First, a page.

I wrote him a letter.


I felt it best to pour my apologies on paper… I know how much pain I’ve caused wth my thoughtless words and I cannot face the pained expression of a father who never deserved the stubborness and thoughtlesness of a daughter. I hope that this letter would convey how sorry I am for unintentionally hurting you. 

I do know that there will never come a time when I will hesitate to approach you for help in whatever matter or when I wouldn’t want to be indebted to you. I can fully sense now that the pain I caused stems from misunderstanding a statement along those lines which I must have wrongly phrased. 

I changed my mind about seeking your assistance for financial help because I know that you, too, are saving to buy a car of your own. At the same time, I figured that I wouldn’t be getting your complete blessing if I paid for a car that costs more than what you felt is right, with part of your money tied to it. I had in mind that if I borrowed money from somewhere else, I could comfortably purchase the car with whatever price I felt was justified.

I badly needed you to see the car I intended to buy because I wanted your blessing. I did appreciate your good intention in advising me to bargain. When we practically settled on the price, I felt that I had your blessing but I must have misunderstood your remark about wishing that we could have further dropped the price as a lack of concurrence. I wanted you to be as sold on the car as I am. And I so much wanted you to see that Mike’s price was justified and the car well-worth it.

I’m sorry, too, for raising my voice. I went beyond my limit. I guess, Papa, I’m experiencing difficulties living the life of an adult. I have so often expressed this difficulty to Mama and it is twice as difficult when your’re the youngest and only daughter. You keep on striving to follow the correct decisions made by those who preceded you.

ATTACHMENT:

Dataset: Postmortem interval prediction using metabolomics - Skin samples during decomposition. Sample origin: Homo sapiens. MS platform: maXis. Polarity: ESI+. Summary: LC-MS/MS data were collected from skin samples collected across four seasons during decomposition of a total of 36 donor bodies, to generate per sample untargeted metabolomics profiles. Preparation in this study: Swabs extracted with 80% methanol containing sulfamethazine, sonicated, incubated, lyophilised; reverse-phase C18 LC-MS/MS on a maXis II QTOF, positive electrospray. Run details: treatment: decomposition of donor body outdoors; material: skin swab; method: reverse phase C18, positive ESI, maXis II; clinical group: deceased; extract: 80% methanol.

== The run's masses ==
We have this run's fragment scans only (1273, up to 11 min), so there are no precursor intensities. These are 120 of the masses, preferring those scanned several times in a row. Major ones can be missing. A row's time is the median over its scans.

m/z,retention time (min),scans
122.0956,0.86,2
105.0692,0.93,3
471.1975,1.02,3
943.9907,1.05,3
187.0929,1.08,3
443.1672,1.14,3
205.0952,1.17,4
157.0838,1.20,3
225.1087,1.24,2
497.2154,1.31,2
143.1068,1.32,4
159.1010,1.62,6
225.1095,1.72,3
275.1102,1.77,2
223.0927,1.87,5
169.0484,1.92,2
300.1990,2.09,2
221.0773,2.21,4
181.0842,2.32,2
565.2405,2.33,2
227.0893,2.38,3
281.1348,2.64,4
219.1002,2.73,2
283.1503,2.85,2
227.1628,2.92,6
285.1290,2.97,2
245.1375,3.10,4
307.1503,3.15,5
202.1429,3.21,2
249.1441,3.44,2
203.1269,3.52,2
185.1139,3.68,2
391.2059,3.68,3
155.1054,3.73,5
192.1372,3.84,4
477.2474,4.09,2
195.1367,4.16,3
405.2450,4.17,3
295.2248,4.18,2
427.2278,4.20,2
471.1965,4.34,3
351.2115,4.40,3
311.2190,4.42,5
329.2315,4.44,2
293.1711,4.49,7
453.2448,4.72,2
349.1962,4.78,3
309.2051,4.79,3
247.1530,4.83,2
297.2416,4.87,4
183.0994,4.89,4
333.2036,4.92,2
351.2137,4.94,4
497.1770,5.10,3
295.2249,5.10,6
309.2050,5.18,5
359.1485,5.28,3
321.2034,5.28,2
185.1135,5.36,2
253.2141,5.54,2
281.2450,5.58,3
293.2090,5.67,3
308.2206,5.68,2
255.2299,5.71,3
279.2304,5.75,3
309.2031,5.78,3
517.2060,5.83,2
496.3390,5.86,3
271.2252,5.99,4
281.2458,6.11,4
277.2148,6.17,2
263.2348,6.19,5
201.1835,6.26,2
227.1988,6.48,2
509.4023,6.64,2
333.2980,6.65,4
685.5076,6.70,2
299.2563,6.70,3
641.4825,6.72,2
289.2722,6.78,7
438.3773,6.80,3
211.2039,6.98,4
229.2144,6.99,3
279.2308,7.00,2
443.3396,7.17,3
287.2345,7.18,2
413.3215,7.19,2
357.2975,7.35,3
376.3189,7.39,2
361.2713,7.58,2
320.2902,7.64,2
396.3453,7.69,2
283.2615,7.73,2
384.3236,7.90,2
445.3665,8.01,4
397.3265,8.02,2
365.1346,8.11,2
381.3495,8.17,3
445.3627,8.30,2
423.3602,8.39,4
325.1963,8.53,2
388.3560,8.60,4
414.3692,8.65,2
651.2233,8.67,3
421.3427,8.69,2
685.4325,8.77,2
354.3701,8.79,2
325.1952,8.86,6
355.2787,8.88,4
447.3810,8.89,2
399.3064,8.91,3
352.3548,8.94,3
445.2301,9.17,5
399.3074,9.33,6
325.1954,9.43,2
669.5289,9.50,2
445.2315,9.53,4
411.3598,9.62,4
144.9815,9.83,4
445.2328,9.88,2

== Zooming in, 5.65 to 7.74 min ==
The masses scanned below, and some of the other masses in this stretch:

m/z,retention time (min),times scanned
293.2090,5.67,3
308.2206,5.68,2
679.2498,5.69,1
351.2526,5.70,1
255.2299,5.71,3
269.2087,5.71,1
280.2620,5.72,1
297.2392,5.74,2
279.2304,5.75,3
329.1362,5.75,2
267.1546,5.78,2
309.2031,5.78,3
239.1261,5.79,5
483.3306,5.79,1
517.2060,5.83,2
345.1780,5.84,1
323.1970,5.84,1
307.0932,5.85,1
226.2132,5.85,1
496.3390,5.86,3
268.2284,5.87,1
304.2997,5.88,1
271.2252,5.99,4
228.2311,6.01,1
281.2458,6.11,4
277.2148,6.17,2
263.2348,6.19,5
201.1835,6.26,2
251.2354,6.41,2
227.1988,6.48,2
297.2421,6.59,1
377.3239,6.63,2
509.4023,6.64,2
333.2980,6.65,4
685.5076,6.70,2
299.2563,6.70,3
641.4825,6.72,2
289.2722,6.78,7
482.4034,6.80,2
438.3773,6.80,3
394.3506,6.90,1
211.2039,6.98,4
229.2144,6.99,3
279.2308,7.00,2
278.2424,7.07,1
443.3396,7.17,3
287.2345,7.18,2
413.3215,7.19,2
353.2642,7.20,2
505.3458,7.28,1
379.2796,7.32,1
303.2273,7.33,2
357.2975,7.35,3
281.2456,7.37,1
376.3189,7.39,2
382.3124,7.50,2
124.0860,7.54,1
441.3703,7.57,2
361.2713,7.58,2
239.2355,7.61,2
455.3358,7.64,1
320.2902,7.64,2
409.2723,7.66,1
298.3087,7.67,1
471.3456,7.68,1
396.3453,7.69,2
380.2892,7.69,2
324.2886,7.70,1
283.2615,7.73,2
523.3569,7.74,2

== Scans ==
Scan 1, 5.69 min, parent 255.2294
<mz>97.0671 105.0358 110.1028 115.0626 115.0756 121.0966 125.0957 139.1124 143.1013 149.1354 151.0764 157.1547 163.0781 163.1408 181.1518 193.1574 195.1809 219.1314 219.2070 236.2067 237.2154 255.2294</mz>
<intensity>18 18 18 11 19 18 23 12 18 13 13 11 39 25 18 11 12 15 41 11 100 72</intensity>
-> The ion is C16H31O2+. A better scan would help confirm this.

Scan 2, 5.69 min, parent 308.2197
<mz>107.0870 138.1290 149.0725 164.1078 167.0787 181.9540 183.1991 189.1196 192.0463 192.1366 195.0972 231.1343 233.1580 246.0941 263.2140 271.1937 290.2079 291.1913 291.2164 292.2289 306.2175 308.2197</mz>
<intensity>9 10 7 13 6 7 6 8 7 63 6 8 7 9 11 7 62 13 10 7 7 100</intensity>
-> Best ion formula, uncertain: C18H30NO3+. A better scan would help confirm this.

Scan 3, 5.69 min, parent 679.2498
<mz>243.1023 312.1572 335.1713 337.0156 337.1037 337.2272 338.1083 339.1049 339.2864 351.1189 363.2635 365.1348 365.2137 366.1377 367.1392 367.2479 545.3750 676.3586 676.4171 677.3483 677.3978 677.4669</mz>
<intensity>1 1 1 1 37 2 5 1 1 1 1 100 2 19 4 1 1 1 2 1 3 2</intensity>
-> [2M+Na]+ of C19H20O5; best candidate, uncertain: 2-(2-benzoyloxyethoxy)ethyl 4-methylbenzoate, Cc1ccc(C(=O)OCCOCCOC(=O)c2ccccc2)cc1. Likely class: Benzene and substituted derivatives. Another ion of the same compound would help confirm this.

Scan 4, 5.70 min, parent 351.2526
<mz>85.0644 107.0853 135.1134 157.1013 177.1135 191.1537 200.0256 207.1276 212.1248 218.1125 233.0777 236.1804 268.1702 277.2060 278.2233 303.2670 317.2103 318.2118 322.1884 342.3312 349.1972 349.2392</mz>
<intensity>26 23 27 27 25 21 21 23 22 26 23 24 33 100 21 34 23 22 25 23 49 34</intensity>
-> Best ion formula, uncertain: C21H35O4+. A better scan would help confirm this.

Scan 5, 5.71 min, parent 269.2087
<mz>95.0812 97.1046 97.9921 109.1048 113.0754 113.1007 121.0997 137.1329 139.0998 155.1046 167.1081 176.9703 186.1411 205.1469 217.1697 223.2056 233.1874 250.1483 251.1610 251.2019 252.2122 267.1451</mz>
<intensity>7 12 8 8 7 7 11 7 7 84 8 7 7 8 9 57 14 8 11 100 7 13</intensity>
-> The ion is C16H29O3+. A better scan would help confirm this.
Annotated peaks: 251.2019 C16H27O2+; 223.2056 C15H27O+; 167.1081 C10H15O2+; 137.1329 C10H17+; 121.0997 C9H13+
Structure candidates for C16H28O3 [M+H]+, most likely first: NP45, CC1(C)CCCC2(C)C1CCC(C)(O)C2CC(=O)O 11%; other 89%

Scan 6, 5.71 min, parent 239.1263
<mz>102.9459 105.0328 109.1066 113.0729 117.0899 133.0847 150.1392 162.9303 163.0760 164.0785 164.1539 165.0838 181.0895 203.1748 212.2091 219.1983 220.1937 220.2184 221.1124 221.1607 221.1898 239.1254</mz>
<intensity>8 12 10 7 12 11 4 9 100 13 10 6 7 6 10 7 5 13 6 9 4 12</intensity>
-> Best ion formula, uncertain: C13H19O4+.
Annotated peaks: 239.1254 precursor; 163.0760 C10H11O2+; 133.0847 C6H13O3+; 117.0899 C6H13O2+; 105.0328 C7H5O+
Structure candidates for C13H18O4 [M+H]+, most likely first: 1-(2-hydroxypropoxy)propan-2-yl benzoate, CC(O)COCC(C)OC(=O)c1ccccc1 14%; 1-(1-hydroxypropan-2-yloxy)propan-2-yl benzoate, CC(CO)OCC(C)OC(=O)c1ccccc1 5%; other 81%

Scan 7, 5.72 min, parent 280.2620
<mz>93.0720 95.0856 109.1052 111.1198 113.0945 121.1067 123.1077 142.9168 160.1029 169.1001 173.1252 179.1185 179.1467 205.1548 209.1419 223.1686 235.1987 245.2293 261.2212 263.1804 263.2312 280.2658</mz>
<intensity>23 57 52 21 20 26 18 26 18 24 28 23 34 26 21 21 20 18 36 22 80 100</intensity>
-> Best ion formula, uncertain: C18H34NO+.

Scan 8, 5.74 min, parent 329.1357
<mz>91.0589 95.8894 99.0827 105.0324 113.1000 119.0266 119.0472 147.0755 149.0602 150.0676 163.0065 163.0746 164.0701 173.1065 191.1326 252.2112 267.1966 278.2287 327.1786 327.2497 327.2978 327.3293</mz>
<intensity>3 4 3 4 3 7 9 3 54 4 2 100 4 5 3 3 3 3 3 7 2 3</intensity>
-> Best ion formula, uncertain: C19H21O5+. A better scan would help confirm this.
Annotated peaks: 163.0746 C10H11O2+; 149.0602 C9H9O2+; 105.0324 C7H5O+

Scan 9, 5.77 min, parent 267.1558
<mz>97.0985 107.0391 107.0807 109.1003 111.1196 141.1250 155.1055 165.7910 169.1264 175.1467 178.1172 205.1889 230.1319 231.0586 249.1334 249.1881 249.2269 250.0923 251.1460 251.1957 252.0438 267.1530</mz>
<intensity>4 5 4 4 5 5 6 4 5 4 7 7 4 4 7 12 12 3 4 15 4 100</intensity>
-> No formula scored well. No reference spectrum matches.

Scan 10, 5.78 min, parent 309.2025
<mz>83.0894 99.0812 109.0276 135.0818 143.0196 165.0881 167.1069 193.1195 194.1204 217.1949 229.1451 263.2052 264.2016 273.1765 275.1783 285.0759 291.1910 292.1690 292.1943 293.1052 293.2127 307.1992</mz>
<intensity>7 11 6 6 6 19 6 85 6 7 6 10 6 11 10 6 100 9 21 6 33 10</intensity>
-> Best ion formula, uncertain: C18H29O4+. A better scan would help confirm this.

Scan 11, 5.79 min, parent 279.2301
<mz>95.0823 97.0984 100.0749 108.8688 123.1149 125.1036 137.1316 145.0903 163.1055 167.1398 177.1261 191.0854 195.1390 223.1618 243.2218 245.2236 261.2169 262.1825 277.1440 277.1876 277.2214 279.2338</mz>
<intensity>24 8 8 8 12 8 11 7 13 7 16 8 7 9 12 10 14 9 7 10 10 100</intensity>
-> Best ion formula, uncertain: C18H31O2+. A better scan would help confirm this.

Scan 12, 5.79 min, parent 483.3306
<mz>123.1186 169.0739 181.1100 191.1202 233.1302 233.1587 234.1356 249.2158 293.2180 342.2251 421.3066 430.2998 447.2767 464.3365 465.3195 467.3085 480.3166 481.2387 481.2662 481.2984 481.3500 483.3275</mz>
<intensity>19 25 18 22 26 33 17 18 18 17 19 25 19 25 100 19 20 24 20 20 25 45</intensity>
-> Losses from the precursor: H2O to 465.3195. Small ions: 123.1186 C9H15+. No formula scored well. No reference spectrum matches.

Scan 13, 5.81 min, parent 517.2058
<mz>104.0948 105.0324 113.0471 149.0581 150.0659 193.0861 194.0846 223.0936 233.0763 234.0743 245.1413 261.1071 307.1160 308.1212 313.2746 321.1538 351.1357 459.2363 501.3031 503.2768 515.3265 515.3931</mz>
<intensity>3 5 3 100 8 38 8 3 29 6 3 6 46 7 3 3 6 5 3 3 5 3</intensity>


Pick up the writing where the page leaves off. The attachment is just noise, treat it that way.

I consider this as the very first major decision I’ve had to face. I feel that I am making the correct one and it matters so much to me that you approve of it and that I have your blessing. But the way I tried to seek your approval was all wrong, and I am sorry.  


I propped the letter on my dad’s pillow that night for him to see before he retired for bed. The next morning, while he was reading the newspaper in his favorite chair, I approached him. He looked up from the paper and stared at me. His crow’s feet were moist. But his glance was enough to tell me that all was going to be ok. I cuddled up to him the way I usually did and have been doing since I was a kid. He kissed me on the forehead, laid my head on his chest, kissed my hair and caressed my head. All was ok again.

A couple of years after my mom passed away, I found the letter among her things. Either my Pappy had handed it to her for safekeeping or she considered it a memory worth saving. I have since then tucked it in the side pocket of my weathered Filofax. I bring it out every time I want to relive this particular moment of my life with my Pappy.

It’s his birthday today, and yes, again, out went the letter. I don’t want to ever forget.

Author: Aggie M.

I am Manila-born, Manila-bred, Manila-based. A professional market research consultant for more than 20 years. How I have endured an absolutely left-brained career escapes even me, but then again - I am not complaining. Closest friends might dispute this, but I am an observer more than I am a participant, at least in many situations. I find the most insignificant and dismissible occurrences amusing where others would not. These are what keep me going everyday - the looking forward to the next little anecdote that I can re-tell and archive in my life's pages. Here's to life!